Midlife - when female athletes struggle most with fitness
The slow weight gain of adulthood can be a motivator to take your exercise up a notch. But if you remember the big hair and waterfall bangs of the 80s, exercise might be getting more challenging. Being a female athlete means you have special needs, both nutritional and lifestyle-related, and these considerations become exponential as you race towards the finish line of your reproductive years.
It’s not you, it’s your hormones
While the hormonal transition can be a positive and empowering journey, as with any journey worth its salt, it is often riddled with obstacles (consider that a little obstacle course race humor). Even if you get past the mood issues, some of the physical challenges of perimenopause, including fatigue, aches and pains, and frequent illness, can directly impact your ability to train.
Perimenopause - the struggle is real
Although very few women know when they are in perimenopause, it can feel like an uphill battle, and start earlier than you think. Progesterone lulls commonly begin in your 30s, and can leave you nervous or unmotivated, and in your 40s, periods, moods, and energy often get very erratic. Despite feeling otherwise, you are not alone!
Athletes can be hardest hit
Unfortunately, female athletes are not exempt from the transition into menopause, and the ensuing complications. In fact, serious athletes may be disproportionately prone to issues like menstrual irregularities, fatigue, joint pain, and a slowing metabolism with central weight gain, because these symptoms, related to low progesterone, can be triggered not only by decreasing fertility, but by over-training.
So, what can we do?
1. First, don’t give up.
Although overtraining is no good, staying active is very beneficial, especially in peri-menopause. Some of the most powerful interventions for hormonal imbalance (and ensuing effects like weight gain, depression, bad sleep, fatigue, decreased libido and bone loss), include exercise and sunshine – so DO stay active - especially outdoors, when you can.
2. Next, avoid training too frequently, intensely, or for too long.
Athletes like to push themselves but try to be gentle. Although an expanding waist, hips, and back can make tight workout wear even tighter, over-training will likely fail as a weight-loss measure. This happens because your body supports exercise and blood sugar with cortisol.
If the body thinks you lack blood glucose, or if you exercise too much, in a pinch, it may frustratingly steal pregnanolone - the source material for progesterone – to make it, causing symptoms of low progesterone, including weight gain around your waist.
3. Try adding more minerals to support your adrenals
The adrenals manage the delicate balance just mentioned, and they may need extra minerals, like magnesium, calcium, potassium and sodium, for support. A supplement like Calcium Magnesium can help support the nervous system, muscles, cardiovascular system, and bones.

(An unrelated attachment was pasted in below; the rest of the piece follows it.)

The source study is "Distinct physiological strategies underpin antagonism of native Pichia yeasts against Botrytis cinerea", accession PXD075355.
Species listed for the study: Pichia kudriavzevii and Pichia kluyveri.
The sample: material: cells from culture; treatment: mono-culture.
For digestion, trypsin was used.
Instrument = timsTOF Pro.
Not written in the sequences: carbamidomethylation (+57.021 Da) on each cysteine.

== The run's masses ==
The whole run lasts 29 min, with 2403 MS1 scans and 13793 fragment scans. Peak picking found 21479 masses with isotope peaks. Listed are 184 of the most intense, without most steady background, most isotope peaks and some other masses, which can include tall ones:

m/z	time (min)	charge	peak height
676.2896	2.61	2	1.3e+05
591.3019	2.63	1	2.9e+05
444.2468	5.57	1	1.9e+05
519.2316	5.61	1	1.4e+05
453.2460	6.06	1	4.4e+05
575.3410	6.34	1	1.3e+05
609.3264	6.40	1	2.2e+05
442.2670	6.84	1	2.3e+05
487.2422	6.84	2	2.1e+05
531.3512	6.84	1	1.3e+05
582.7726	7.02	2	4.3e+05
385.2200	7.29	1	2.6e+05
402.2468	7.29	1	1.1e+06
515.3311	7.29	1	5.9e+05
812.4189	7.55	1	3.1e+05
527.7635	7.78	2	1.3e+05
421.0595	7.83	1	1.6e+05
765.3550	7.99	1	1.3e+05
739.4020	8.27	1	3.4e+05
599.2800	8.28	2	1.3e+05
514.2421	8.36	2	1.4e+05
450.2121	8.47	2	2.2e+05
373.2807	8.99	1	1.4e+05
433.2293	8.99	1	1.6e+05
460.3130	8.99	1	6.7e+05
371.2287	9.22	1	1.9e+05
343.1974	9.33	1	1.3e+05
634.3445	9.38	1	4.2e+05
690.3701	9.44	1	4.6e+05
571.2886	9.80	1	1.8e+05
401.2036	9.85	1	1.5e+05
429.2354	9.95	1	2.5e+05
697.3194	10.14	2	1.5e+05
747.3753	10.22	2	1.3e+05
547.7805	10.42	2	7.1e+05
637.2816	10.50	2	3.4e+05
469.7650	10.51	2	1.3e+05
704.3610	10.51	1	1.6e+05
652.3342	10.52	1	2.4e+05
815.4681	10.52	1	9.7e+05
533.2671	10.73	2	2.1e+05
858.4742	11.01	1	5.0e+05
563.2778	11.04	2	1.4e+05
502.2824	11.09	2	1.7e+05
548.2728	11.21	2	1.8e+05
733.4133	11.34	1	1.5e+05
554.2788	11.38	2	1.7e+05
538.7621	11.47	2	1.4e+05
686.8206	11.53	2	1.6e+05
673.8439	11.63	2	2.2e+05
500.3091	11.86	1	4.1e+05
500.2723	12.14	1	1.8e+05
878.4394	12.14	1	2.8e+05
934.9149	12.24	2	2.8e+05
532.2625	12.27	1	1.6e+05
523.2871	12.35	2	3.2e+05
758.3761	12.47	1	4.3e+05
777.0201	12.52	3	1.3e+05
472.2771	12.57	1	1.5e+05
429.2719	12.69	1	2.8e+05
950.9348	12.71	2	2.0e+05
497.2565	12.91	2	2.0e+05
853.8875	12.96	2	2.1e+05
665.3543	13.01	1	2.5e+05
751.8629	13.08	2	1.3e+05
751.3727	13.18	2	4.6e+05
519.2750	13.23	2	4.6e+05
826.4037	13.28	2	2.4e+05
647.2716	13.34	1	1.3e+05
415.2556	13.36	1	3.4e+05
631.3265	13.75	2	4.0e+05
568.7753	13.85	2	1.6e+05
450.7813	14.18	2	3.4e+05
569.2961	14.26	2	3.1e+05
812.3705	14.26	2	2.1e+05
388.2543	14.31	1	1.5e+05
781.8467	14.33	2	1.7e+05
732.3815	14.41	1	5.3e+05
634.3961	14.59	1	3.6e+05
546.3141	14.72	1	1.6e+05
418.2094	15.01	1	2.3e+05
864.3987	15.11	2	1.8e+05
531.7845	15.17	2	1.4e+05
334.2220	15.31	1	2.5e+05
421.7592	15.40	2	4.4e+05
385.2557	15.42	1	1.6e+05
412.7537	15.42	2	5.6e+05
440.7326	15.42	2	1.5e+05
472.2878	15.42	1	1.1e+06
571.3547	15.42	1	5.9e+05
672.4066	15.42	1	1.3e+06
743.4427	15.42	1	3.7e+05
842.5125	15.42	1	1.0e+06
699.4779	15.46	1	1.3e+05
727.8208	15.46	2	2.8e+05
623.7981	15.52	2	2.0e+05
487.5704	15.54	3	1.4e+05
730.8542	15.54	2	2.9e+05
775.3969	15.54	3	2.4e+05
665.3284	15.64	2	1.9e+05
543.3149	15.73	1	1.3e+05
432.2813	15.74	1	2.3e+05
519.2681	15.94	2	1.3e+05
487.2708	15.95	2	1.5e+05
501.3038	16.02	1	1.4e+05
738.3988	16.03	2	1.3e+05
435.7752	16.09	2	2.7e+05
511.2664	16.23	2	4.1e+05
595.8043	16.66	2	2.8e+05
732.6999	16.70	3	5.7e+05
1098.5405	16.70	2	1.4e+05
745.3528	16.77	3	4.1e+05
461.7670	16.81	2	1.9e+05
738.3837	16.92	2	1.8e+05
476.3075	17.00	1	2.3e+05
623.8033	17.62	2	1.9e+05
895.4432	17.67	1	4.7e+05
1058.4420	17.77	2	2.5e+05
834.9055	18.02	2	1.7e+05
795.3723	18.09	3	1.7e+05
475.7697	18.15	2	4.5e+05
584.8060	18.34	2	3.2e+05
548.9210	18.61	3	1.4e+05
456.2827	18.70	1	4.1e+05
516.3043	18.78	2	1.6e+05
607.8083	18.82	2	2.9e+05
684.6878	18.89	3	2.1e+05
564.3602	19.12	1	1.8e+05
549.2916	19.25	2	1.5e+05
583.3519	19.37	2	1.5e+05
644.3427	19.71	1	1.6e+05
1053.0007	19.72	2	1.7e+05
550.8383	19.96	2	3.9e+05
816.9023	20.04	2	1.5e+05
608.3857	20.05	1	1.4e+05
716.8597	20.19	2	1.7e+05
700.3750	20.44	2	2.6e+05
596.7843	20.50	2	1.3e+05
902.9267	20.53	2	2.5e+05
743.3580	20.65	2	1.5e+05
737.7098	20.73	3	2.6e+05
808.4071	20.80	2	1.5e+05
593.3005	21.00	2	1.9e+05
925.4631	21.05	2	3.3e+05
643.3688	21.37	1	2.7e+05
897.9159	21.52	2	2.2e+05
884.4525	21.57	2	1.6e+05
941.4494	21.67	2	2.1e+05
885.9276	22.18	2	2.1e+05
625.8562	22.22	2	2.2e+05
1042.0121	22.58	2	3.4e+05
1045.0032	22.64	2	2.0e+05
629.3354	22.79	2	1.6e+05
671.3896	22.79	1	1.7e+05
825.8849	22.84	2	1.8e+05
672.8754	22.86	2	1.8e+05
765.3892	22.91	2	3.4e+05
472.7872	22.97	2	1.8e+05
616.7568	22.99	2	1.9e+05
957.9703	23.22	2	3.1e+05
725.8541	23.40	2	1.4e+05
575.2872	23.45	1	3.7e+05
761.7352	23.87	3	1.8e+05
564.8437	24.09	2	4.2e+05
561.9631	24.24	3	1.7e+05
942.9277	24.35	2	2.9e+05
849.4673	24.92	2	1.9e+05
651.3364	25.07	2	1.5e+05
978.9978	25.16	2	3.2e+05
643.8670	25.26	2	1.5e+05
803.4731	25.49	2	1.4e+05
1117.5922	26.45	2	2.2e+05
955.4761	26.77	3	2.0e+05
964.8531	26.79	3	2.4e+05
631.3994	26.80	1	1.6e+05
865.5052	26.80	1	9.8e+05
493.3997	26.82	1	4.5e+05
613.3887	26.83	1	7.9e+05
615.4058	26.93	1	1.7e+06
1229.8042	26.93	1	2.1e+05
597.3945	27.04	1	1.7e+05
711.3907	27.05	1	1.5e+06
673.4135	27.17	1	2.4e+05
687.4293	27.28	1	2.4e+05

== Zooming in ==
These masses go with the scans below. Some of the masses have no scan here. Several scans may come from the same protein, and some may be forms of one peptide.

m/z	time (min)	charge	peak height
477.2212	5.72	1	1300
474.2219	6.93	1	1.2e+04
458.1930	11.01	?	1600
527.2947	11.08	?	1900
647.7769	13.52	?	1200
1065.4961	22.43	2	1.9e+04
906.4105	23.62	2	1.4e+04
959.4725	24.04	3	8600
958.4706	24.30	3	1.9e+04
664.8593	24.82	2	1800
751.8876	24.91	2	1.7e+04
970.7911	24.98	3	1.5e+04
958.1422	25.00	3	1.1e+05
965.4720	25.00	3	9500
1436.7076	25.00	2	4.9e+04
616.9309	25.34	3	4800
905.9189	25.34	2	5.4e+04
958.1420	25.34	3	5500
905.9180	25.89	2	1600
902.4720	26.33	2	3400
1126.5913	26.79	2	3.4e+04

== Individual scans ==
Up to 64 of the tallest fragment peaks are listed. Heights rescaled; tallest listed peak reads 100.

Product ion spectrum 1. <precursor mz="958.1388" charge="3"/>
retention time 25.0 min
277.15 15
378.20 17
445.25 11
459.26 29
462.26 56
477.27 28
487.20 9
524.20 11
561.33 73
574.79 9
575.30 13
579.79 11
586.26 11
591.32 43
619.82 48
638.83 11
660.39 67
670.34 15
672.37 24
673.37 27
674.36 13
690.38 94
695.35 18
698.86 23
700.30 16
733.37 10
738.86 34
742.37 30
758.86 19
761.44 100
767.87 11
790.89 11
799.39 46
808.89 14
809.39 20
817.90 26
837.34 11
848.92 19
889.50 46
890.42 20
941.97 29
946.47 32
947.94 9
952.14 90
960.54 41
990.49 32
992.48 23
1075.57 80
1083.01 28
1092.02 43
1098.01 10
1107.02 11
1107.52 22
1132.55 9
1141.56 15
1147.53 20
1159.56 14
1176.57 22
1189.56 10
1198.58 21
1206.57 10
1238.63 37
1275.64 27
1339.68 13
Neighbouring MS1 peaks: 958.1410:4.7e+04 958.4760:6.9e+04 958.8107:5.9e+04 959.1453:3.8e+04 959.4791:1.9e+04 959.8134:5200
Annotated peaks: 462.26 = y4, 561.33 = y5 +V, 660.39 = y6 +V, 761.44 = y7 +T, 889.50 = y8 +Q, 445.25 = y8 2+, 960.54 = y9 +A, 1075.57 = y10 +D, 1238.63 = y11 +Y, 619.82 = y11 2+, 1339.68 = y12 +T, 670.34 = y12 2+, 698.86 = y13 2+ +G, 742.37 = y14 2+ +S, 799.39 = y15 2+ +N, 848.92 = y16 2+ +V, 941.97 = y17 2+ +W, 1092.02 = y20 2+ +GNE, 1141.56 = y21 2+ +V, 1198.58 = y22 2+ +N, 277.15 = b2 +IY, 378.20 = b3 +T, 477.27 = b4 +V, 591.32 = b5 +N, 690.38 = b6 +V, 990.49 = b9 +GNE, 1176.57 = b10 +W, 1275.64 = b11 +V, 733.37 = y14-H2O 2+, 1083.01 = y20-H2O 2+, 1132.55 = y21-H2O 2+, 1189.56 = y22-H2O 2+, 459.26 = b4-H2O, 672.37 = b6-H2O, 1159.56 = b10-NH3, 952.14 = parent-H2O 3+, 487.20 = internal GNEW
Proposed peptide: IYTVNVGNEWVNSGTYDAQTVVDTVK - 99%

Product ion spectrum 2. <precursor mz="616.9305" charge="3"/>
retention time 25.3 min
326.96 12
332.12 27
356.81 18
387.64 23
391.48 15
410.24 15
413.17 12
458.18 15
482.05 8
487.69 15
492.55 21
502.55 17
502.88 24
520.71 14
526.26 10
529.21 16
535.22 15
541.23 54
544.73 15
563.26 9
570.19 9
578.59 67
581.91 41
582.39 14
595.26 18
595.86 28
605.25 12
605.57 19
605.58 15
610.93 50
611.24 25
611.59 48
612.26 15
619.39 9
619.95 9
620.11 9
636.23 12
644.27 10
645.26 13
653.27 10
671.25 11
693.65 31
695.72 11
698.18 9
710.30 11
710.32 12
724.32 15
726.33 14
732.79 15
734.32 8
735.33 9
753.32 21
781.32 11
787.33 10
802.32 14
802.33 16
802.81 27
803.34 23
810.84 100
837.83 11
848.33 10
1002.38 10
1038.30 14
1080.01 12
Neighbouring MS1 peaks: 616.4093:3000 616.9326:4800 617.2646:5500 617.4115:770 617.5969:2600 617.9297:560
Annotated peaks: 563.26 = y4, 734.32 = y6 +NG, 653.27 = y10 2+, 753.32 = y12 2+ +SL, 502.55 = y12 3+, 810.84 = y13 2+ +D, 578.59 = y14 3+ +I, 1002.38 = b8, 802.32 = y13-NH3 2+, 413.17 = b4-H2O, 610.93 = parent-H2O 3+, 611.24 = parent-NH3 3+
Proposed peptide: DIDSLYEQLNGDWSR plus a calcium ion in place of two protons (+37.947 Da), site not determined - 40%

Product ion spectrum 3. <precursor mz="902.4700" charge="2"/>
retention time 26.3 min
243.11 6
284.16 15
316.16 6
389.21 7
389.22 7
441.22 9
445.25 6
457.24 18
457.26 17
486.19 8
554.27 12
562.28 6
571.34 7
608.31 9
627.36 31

As athletic women over 40 need extra minerals, this means they should be careful with keto, since ketosis can necessitate extra minerals. Regular keto can disrupt your delicate hormonal balance. A professionally planned, female-focused, green-heavy version of keto, with mineral supplements and carb-ups, may help avoid compromising your immune system, health or performance.
4. Take stock.
Look for symptoms, note patterns, pay attention to your body. It might help you to figure out if the fatigue or weight gain you experience is accounted for (not enough food, too much food), or unexplained (and potentially attributable to hormones).
Track your cycle too. This way, you can plan your rest and recovery on days you will likely be fatigued - day one of your period, plus a couple of days before and after, and again on ovulation day.
Sometimes, midlife hormone changes can cause (terrifying, let’s be honest) flooding periods. Fibroids, which get more common, are another potential cause. See your doctor, they may have an intervention, like progesterone injections. Don’t feel bad if you use NSAIDs for discomfort – even if you normally avoid them. They can reduce blood loss, reducing your risk of iron deficiency, a serious concern.
5. On that note, do pay attention to symptoms of low iron.
31% of female athletes are iron deficient! It can be caused by repetitive foot strikes or body strikes from running or impact sports, menstruation, gut microbleeds, or hepcidin bursts. The resulting fatigue, inability to exercise, poor concentration, muscle cramps, and a bad appetite, can obviously affect athletic performance, and there are more symptoms, like cold feet, cravings for ice and hair loss.
It is safe for female athletes to take a preventative, low dose iron supplement like Floradix, particularly if you are experiencing any of the symptoms above. If you have heavy bleeding and got a blood test, your doctor might even insist on extra doses.
6. Be on the lookout for signs of estrogen imbalance – it could save you from catastrophic ligament injury.
Signs like spotting, irregular or missing periods could mean that some months, no egg is released. When there is no egg, we don’t produce a corpus luteum, and we won’t have any progesterone that month, so estrogen alone is running the show, otherwise known as estrogen dominance.